Bangladesh workers torch factory

Many times when we hear about militant strikes happening they’re situated in places like France and other European countries.  This, amongst other things, has led some to think of class struggle as a “European thing.”  This is absolutely wrong.  The class struggle is a world struggle of workers from all nations and ethnicities against those who seek to suck their life away in the pursuit of profit.

Check out this article about workers in Bangladesh fighting back against the effects of the economic crisis.

“About 20,000 workers, some armed with sticks and stones, were protesting on the streets of Ashulia, 30 kilometres (19 miles) outside Dhaka, when some set fire to a factory, assistant police commissioner Nur Ahmed told AFP.”

Full Article here

3 responses to “Bangladesh workers torch factory

  1. in response to the fred hampton post, someone was saying that its not so simple to unite people under the banner of worker unity, that class is not monolithic, that it is divided by gender and nation. a story about a workers’ revolt in predominantly woman employed industry in an oppressed nation should enrich such a discussion. but mine is the first comment so far..

    how come nobody finds this story worthy of comment? posted nearly a week ago and no one has shit to say? i remember reading on the Kasama blog that it was absolutely imperative for revolutionaries to support the Nepal “revolution” rather than criticize it as the RCP has done. but when it comes to class struggle in the manifestation of LABOR upheaval (rather than guerilla war and parliamentarism), it receives virtually no comment!

    i wonder what adherents of the stalinist-maoist/nationalist/stagist theories national liberation through cross class fronts would say about Bangladeshi workers struggle. would they find some new half-way point in order to avoid the obvious: that episodes like the one in this article must become more coordinated, infused with a broader vision of region-wide worker movements taking state power to establish the dictatorship of the proletariat with no capitalist alliances? has a country like bangladesh suffered the purgatory of national sovereignty, capitalist development and formal democracy long enough to pass finally into a socialist stage through worker militancy?

    other than showing that worker struggles, working class identities and class antagonisms are alive and well in “oppressed nations” the events this article covers also offer a good basis for arguments in favor of seeing women’s liberation as a worker issue. the bangladesh wikipedia article says that textile production accounts for over 75% of GDP and that 90% of the workers in the industry are women. this puts women firmly in the center and at the base of the proletariat in bangladesh. keeping that in mind, we must place feminism into the marxist worker militancy framework where it belongs (as opposed to vague academic idealist frameworks).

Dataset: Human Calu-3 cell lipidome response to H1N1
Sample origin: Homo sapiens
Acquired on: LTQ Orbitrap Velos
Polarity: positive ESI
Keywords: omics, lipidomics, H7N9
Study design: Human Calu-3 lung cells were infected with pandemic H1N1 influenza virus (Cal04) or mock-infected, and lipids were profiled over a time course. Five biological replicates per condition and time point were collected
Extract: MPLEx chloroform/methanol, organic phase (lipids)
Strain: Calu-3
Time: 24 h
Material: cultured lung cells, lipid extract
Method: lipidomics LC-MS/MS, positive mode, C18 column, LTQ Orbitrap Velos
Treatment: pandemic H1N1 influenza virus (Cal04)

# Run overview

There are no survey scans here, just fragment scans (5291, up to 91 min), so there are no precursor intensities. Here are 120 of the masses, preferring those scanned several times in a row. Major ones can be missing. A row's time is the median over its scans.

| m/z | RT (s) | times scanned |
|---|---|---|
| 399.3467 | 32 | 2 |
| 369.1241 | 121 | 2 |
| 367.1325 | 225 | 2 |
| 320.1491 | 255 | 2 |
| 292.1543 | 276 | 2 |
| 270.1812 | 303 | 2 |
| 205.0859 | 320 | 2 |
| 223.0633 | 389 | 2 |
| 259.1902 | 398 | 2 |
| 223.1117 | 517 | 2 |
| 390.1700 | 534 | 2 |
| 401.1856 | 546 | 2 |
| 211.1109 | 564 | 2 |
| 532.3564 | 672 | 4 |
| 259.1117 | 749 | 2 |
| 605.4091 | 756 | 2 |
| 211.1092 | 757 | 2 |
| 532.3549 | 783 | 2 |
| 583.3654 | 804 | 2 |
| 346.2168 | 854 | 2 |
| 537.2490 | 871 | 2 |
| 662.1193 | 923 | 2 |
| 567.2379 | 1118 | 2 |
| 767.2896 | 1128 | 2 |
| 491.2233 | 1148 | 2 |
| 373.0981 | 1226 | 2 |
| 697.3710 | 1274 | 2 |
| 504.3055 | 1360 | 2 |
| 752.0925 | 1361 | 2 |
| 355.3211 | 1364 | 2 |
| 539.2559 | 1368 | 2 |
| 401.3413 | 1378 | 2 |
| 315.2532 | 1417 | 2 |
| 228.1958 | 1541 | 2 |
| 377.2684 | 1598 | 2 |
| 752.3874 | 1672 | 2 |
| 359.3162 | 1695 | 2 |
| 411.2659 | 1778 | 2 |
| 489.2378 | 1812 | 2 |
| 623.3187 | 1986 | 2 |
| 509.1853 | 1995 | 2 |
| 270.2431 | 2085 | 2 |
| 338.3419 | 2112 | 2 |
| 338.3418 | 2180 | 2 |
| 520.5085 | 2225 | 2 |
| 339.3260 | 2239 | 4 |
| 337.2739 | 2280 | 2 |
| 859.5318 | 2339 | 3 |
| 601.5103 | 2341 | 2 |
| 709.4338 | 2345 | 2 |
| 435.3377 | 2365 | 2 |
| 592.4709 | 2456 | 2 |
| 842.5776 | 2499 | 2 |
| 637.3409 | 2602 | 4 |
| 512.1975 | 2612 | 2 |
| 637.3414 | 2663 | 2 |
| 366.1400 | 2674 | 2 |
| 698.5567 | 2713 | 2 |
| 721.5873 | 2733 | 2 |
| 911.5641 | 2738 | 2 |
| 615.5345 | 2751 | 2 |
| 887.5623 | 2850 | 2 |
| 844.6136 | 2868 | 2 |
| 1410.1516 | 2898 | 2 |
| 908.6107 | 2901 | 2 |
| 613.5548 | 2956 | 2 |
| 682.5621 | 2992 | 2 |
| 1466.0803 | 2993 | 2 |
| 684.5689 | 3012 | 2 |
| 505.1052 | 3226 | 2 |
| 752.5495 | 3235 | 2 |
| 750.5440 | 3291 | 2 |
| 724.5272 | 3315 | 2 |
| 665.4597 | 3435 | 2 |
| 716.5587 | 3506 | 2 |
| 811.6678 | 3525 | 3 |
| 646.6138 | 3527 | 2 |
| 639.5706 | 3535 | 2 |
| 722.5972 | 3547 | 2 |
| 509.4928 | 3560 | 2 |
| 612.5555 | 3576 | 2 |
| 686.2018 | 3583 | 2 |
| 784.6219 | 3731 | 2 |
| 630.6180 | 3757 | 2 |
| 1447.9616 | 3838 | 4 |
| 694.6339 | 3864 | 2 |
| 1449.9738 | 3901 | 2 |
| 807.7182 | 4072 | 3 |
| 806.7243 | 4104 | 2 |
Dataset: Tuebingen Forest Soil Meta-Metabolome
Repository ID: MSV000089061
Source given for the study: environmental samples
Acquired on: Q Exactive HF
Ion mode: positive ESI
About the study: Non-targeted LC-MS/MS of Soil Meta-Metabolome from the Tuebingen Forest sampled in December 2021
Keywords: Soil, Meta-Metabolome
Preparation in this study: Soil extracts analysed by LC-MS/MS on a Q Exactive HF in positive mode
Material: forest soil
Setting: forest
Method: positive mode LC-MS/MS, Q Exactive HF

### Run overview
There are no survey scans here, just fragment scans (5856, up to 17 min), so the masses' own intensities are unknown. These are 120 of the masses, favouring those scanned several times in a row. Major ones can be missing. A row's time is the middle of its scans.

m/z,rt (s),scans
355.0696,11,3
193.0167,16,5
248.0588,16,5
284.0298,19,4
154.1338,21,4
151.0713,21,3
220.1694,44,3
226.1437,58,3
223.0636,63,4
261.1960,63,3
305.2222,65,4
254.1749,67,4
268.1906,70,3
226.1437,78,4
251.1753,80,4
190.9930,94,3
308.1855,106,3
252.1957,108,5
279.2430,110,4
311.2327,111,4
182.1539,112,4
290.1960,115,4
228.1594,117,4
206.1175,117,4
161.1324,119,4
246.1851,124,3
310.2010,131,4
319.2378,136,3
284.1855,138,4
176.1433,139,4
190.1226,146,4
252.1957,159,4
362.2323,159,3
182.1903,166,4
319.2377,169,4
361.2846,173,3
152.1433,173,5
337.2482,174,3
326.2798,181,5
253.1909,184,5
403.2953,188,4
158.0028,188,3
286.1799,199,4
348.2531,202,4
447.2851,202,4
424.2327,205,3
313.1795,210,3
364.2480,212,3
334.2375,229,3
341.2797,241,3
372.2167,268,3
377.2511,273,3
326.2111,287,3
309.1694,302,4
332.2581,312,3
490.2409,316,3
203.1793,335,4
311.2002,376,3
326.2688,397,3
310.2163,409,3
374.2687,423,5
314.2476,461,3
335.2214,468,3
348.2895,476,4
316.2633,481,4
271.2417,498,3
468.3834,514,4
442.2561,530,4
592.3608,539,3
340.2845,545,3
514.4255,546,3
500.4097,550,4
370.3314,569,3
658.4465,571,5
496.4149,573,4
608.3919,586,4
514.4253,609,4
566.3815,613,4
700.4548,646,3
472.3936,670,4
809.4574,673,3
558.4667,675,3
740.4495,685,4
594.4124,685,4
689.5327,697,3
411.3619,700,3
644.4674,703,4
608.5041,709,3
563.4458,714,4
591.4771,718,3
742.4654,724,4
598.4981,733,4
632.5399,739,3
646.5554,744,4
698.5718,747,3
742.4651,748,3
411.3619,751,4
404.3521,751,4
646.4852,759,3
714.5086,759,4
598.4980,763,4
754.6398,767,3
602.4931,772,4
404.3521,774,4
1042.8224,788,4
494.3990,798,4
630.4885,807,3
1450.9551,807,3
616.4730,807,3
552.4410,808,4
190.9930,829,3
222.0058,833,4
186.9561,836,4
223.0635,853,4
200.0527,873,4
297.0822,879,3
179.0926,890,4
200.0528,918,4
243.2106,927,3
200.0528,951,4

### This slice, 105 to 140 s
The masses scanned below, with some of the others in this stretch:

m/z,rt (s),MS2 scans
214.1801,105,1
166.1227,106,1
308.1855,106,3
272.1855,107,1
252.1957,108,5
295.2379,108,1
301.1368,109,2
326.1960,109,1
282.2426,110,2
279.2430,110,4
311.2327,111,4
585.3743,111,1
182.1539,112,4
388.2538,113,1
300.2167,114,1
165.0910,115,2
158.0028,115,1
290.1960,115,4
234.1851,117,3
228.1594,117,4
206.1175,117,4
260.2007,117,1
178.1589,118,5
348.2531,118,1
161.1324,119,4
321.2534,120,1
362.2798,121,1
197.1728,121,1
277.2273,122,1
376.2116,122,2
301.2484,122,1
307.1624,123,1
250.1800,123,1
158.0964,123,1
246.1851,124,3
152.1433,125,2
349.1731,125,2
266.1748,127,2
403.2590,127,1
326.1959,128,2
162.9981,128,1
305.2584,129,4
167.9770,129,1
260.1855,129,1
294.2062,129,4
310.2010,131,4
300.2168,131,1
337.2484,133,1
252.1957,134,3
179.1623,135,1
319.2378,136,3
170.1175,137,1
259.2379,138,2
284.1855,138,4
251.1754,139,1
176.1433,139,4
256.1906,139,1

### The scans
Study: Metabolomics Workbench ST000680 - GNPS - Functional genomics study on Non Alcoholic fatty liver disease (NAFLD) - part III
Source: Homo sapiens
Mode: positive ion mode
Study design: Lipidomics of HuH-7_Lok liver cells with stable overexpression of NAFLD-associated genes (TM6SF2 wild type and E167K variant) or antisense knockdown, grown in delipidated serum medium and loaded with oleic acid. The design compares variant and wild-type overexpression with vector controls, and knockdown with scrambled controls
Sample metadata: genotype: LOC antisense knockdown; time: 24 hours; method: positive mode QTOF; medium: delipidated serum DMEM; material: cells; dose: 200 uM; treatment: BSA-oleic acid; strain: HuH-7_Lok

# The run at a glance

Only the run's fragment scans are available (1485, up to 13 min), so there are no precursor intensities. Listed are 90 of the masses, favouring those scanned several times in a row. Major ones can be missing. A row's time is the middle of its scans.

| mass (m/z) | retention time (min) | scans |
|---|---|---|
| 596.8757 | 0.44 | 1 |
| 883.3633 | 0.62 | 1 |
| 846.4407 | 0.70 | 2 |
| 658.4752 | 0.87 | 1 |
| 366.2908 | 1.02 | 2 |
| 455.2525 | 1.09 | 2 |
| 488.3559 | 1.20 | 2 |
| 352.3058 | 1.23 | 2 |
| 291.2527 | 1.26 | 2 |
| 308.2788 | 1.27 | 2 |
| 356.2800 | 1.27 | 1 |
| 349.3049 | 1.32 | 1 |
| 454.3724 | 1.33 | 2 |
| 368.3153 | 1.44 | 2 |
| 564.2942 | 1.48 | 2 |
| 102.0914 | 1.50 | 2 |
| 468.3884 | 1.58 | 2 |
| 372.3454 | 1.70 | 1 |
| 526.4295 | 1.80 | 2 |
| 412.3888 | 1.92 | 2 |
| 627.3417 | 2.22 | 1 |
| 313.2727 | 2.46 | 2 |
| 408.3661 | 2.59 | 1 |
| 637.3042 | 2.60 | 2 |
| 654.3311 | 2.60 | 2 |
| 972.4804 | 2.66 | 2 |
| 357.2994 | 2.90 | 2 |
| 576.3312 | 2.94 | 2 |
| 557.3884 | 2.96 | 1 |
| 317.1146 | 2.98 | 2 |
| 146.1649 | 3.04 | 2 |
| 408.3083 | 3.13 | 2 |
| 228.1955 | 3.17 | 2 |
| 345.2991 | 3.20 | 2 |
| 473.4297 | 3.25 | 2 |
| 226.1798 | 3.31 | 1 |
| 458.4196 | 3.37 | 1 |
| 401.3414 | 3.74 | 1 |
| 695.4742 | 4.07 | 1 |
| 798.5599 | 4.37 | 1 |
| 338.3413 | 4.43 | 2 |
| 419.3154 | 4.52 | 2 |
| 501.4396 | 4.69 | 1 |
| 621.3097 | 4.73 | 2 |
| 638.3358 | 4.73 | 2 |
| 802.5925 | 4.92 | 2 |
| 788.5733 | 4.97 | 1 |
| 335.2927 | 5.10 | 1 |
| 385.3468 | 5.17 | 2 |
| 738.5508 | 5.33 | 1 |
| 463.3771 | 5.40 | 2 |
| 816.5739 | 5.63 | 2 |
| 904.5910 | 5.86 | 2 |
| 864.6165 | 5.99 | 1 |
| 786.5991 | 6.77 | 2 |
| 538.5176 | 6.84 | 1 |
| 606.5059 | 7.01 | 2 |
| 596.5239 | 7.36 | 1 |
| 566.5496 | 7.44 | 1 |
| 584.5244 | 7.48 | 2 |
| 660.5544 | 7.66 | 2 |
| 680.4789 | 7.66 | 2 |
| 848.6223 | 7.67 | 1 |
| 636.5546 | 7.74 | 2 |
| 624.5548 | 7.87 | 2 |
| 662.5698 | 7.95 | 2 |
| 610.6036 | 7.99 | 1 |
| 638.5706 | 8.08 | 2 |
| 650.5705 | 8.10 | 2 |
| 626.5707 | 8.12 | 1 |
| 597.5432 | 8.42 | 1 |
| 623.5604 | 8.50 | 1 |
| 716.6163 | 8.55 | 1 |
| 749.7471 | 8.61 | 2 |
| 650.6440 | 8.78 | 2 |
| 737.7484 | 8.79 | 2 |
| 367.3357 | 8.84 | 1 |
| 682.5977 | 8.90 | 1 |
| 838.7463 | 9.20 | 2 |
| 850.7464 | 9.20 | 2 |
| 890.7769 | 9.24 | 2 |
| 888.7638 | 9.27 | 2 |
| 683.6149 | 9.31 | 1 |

2. Personally, I think that some marxists have a type of “marxist-guilt” that’s very similar to white-guilt. Marxism and marxists have been rightfully critiqued for downplaying and being hostile towards an understanding of racial and gender oppression, and these are important critiques for marxists to understand.

    However, it’s unfortunate that many self-proclaimed communists have become uncomfortable and unable to discuss and understand class politics as a result of the often-heard critique in academia and in movement circles of “class-reductionism.”

    This is unfortunate because it doesn’t actually engage the critiques of marxism for reductionist problems, and as a result ignores the important work of developing marxist perspectives on race & gender (amongst other oppressions) and instead accepts a sloppy, ungrounded intersectional approach which in many ways negates a truly materialist and rigorous analysis of the intersections of oppression.

    This “marxist-guilt” ends up spilling over to other areas of analysis, in particular analysis of labor movements which often end up being unfortunately ignored, as in the case of this post . . . Just some thoughts.

  3. like white guilt, which is racist despite itself, what you identify as this form of marxist guilt eclecticism is, ironically, usually the most class reductionist strain of marxism. thats because it started off from a reductionist and narrow view of the working class (male, waged, industrial, located in the core, usually white), and then compensated for it by simply tacking on race/nation (and less often, gender/patriarchy) as independent forces to the class struggle. slightly more sophisticated variants claim that race/nation struggles are themselves the true manifestations of class struggle.

    absent a more holistic concept of class and a more accurate interpretation of the nature of the capitalist world system (eg does Lenin’s Imperialism still represent reality?), approaches like these are understandable and good faith efforts at integrating all dimensions of oppression into marxist politics. but they dont really work and working class people sense that, which is why they dont connect with marxist groups.

    perhaps the biggest challenge facing marxism today is to theoretically integrate all dimensions of oppression into a class struggle based program.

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